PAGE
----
Aggressive, fast, and typically angry, it’s the Arizona giant centipede. There are two known types of centipedes living in the Sonoran Desert. One is the common desert centipede and the other is the giant desert centipede. Centipedes usually live in tropical regions, but they also live in deserts, and beach environments. Centipedes are found under rocks, bark, logs, crevices, leaf litter, and soil. I have not yet met one that didn’t seem to be a bit on the aggressive side. The other fun things about them are that it’s tough to tell which end is the business end and even if you grab them by the tail end, they can still whip around and deliver their telltale bite. Welcome to Arizona, where, like Australia, there are many critters that would like to kill you.
First the Stats…
Scientific name: Scolopendra heros
Length: Up to 8 inches
Leg count: 21 – 23 pairs
Lifespan: Up to 5 years
Now on to the Facts!
1.) Centipedes have devices called gnathosomes or gnathopods to inject venom into their prey for self defense and hunting. These are a pair of pincer-like appendages in front of the legs. Even though the back of a centipede also looks formidable.
2.) They prey on insects, lizards, frogs, birds, and even rodents.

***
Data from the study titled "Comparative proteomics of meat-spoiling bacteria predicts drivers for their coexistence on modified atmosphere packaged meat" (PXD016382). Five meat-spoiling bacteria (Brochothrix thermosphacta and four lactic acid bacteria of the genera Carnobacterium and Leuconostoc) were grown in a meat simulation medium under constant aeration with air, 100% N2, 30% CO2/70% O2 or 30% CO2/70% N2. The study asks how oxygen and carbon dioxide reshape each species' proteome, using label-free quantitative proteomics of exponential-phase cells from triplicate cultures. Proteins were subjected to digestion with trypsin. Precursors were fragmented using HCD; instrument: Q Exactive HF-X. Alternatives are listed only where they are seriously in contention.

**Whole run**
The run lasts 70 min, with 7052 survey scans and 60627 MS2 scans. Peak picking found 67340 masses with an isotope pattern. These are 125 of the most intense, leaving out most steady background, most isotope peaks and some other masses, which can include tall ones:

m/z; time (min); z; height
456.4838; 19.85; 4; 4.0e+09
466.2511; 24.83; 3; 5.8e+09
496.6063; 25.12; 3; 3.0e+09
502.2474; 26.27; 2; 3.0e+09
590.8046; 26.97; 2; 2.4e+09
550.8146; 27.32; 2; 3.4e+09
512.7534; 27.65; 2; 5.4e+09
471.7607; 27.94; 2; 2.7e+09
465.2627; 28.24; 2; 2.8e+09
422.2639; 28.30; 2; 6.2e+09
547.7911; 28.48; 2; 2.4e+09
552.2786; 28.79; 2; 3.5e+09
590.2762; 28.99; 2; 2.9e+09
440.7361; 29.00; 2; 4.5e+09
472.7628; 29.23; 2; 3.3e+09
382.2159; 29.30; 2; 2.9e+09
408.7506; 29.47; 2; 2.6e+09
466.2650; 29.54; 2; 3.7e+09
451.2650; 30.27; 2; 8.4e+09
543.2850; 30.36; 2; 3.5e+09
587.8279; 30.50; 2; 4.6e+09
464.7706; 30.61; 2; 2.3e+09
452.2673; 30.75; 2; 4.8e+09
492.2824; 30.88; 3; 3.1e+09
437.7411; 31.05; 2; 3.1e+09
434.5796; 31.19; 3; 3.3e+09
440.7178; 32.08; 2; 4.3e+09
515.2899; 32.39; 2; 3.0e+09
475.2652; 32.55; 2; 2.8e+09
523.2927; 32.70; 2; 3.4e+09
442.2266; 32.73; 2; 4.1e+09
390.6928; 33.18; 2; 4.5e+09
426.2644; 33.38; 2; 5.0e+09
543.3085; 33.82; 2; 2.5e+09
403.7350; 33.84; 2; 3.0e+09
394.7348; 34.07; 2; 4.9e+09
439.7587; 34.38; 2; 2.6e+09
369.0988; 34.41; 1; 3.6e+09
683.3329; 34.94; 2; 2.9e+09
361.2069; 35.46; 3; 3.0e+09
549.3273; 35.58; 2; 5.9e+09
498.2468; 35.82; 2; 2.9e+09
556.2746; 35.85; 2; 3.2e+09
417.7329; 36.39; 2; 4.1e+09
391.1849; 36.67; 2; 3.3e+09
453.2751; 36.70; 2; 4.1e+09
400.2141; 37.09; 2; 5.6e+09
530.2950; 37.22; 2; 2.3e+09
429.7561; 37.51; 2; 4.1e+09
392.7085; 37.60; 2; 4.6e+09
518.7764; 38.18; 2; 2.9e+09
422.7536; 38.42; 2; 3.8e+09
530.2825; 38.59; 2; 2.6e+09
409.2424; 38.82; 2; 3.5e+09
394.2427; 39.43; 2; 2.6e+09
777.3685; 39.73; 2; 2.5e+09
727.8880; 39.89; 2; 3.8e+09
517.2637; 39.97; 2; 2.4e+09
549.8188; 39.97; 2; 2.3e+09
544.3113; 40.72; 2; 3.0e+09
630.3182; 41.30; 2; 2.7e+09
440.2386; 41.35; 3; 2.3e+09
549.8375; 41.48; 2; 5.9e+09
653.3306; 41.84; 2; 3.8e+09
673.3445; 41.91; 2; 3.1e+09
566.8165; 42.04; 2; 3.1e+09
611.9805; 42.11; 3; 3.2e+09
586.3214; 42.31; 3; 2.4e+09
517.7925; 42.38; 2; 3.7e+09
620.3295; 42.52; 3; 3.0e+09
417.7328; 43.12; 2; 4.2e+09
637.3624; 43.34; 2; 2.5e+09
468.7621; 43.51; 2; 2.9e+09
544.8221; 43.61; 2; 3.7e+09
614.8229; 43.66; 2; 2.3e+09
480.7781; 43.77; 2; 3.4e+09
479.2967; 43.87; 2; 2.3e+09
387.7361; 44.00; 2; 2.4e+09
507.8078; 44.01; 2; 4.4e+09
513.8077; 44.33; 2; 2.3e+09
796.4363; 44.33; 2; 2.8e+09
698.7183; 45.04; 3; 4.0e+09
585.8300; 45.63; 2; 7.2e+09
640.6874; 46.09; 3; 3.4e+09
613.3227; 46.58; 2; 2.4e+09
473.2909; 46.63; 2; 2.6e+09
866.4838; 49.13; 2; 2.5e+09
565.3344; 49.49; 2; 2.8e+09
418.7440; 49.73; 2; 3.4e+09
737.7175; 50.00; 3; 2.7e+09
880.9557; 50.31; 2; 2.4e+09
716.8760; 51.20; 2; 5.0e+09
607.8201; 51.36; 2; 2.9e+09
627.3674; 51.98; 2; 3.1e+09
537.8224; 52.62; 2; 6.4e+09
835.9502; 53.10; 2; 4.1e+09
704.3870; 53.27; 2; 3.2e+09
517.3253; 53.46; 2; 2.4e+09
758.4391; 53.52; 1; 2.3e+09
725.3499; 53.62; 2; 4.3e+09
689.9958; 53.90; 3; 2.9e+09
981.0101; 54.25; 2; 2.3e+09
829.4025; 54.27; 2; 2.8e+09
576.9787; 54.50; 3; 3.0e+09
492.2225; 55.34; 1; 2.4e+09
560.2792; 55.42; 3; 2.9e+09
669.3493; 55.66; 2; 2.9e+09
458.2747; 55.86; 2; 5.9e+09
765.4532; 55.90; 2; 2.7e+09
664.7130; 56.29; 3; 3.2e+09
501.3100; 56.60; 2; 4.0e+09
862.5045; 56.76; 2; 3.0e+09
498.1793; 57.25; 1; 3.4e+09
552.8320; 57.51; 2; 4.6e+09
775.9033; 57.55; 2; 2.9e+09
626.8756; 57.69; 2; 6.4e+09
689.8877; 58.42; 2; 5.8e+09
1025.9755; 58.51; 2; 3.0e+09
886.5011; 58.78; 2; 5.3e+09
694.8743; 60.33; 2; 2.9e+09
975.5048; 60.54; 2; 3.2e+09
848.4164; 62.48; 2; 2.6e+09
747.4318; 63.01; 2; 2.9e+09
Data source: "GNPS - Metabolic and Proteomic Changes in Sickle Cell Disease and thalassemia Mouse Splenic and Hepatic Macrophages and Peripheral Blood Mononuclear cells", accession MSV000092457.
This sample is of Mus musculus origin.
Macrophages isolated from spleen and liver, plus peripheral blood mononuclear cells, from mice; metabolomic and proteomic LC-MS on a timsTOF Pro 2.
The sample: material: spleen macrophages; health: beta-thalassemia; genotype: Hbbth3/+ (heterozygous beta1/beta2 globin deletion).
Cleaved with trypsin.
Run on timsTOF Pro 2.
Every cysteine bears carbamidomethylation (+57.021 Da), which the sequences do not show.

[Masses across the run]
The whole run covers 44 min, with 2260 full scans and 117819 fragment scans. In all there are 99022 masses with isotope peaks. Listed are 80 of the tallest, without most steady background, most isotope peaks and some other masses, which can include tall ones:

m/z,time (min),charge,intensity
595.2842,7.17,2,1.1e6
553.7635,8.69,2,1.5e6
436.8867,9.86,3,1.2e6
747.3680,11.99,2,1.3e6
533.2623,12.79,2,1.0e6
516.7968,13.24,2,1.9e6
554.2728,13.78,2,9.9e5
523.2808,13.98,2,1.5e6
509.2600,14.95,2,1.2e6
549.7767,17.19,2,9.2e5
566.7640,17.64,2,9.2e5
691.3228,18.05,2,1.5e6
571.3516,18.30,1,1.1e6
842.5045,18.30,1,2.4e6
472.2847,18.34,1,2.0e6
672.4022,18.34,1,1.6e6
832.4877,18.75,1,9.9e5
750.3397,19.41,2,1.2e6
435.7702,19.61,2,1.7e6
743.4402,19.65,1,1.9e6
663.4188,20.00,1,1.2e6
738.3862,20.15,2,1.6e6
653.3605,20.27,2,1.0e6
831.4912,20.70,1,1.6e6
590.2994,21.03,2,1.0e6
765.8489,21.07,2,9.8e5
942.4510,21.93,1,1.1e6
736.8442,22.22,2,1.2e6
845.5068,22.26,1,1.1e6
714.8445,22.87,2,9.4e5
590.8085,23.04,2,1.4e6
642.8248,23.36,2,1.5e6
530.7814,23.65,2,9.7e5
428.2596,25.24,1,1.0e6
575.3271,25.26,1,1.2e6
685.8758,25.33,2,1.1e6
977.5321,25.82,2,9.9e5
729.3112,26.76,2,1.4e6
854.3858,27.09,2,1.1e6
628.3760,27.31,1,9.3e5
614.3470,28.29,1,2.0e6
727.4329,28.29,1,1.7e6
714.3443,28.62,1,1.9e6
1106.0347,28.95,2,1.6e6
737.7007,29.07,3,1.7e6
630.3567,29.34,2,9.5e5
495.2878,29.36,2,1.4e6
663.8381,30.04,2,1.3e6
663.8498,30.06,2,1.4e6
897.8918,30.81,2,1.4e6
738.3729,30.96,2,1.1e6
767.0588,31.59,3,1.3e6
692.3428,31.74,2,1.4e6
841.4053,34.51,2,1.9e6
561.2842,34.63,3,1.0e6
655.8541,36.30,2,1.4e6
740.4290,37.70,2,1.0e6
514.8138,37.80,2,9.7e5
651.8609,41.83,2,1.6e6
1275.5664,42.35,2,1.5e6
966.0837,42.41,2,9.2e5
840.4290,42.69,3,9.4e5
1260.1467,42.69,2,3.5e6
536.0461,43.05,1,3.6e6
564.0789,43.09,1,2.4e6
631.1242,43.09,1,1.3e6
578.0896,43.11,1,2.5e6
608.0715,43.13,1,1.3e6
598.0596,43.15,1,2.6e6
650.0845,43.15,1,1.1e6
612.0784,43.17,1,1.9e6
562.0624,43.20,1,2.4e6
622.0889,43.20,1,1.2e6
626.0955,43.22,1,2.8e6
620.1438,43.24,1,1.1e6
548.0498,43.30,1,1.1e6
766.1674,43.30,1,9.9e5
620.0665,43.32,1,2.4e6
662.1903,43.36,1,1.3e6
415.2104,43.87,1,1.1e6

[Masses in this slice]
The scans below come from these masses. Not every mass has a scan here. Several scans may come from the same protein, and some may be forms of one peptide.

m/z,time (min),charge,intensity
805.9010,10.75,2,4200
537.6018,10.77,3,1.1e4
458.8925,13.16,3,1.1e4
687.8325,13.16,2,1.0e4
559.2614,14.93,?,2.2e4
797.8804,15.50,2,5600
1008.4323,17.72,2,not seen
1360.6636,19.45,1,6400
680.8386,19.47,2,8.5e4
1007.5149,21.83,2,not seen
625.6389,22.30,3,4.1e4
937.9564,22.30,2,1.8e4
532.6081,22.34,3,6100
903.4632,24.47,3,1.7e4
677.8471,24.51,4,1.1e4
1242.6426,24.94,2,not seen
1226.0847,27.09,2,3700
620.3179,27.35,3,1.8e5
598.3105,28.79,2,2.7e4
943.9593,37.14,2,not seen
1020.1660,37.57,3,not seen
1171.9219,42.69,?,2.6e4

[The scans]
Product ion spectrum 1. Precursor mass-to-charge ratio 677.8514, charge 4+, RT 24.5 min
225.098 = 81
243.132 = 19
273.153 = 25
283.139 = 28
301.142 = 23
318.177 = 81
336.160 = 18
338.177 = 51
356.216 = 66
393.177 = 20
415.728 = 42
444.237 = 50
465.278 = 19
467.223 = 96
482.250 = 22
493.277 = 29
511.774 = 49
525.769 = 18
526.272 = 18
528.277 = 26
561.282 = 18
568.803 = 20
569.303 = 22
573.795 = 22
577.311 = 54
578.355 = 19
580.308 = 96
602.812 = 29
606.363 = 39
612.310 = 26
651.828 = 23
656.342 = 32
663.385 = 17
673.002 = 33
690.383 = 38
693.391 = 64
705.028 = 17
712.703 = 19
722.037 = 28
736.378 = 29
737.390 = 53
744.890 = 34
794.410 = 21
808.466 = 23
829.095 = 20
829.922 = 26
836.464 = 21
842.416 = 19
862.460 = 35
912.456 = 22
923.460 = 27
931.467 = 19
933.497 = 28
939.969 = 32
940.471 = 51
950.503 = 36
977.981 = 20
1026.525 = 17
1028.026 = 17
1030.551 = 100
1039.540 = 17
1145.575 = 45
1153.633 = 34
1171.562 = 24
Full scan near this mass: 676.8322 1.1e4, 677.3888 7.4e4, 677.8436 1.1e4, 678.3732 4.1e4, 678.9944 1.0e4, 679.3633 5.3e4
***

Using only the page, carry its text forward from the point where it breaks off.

4.) Their aposematic (warning) colors advertise their toxicity.
5.) Arizona giant centipedes are nocturnal (active at night).
But wait, there’s more on Arizona giant centipede!
6.) Giant centipedes are venomous and pack a wallop of a bite too.
7.) A bite from one of these bad boys causes excruciating pain and eventual numbness at the bite site that can last for over 5 hours!
Did you know…?
The giant centipede’s venom acts as a cytolysin, damaging cellular membranes and rupturing cells. It also acts as a neurological agent that causes a type of paralysis in smaller prey, and a numbing in humans and larger prey.
8.) Females watch over their eggs by coiling around them and groom them to keep fungus & mold away. They also keep predators away till the eggs hatch.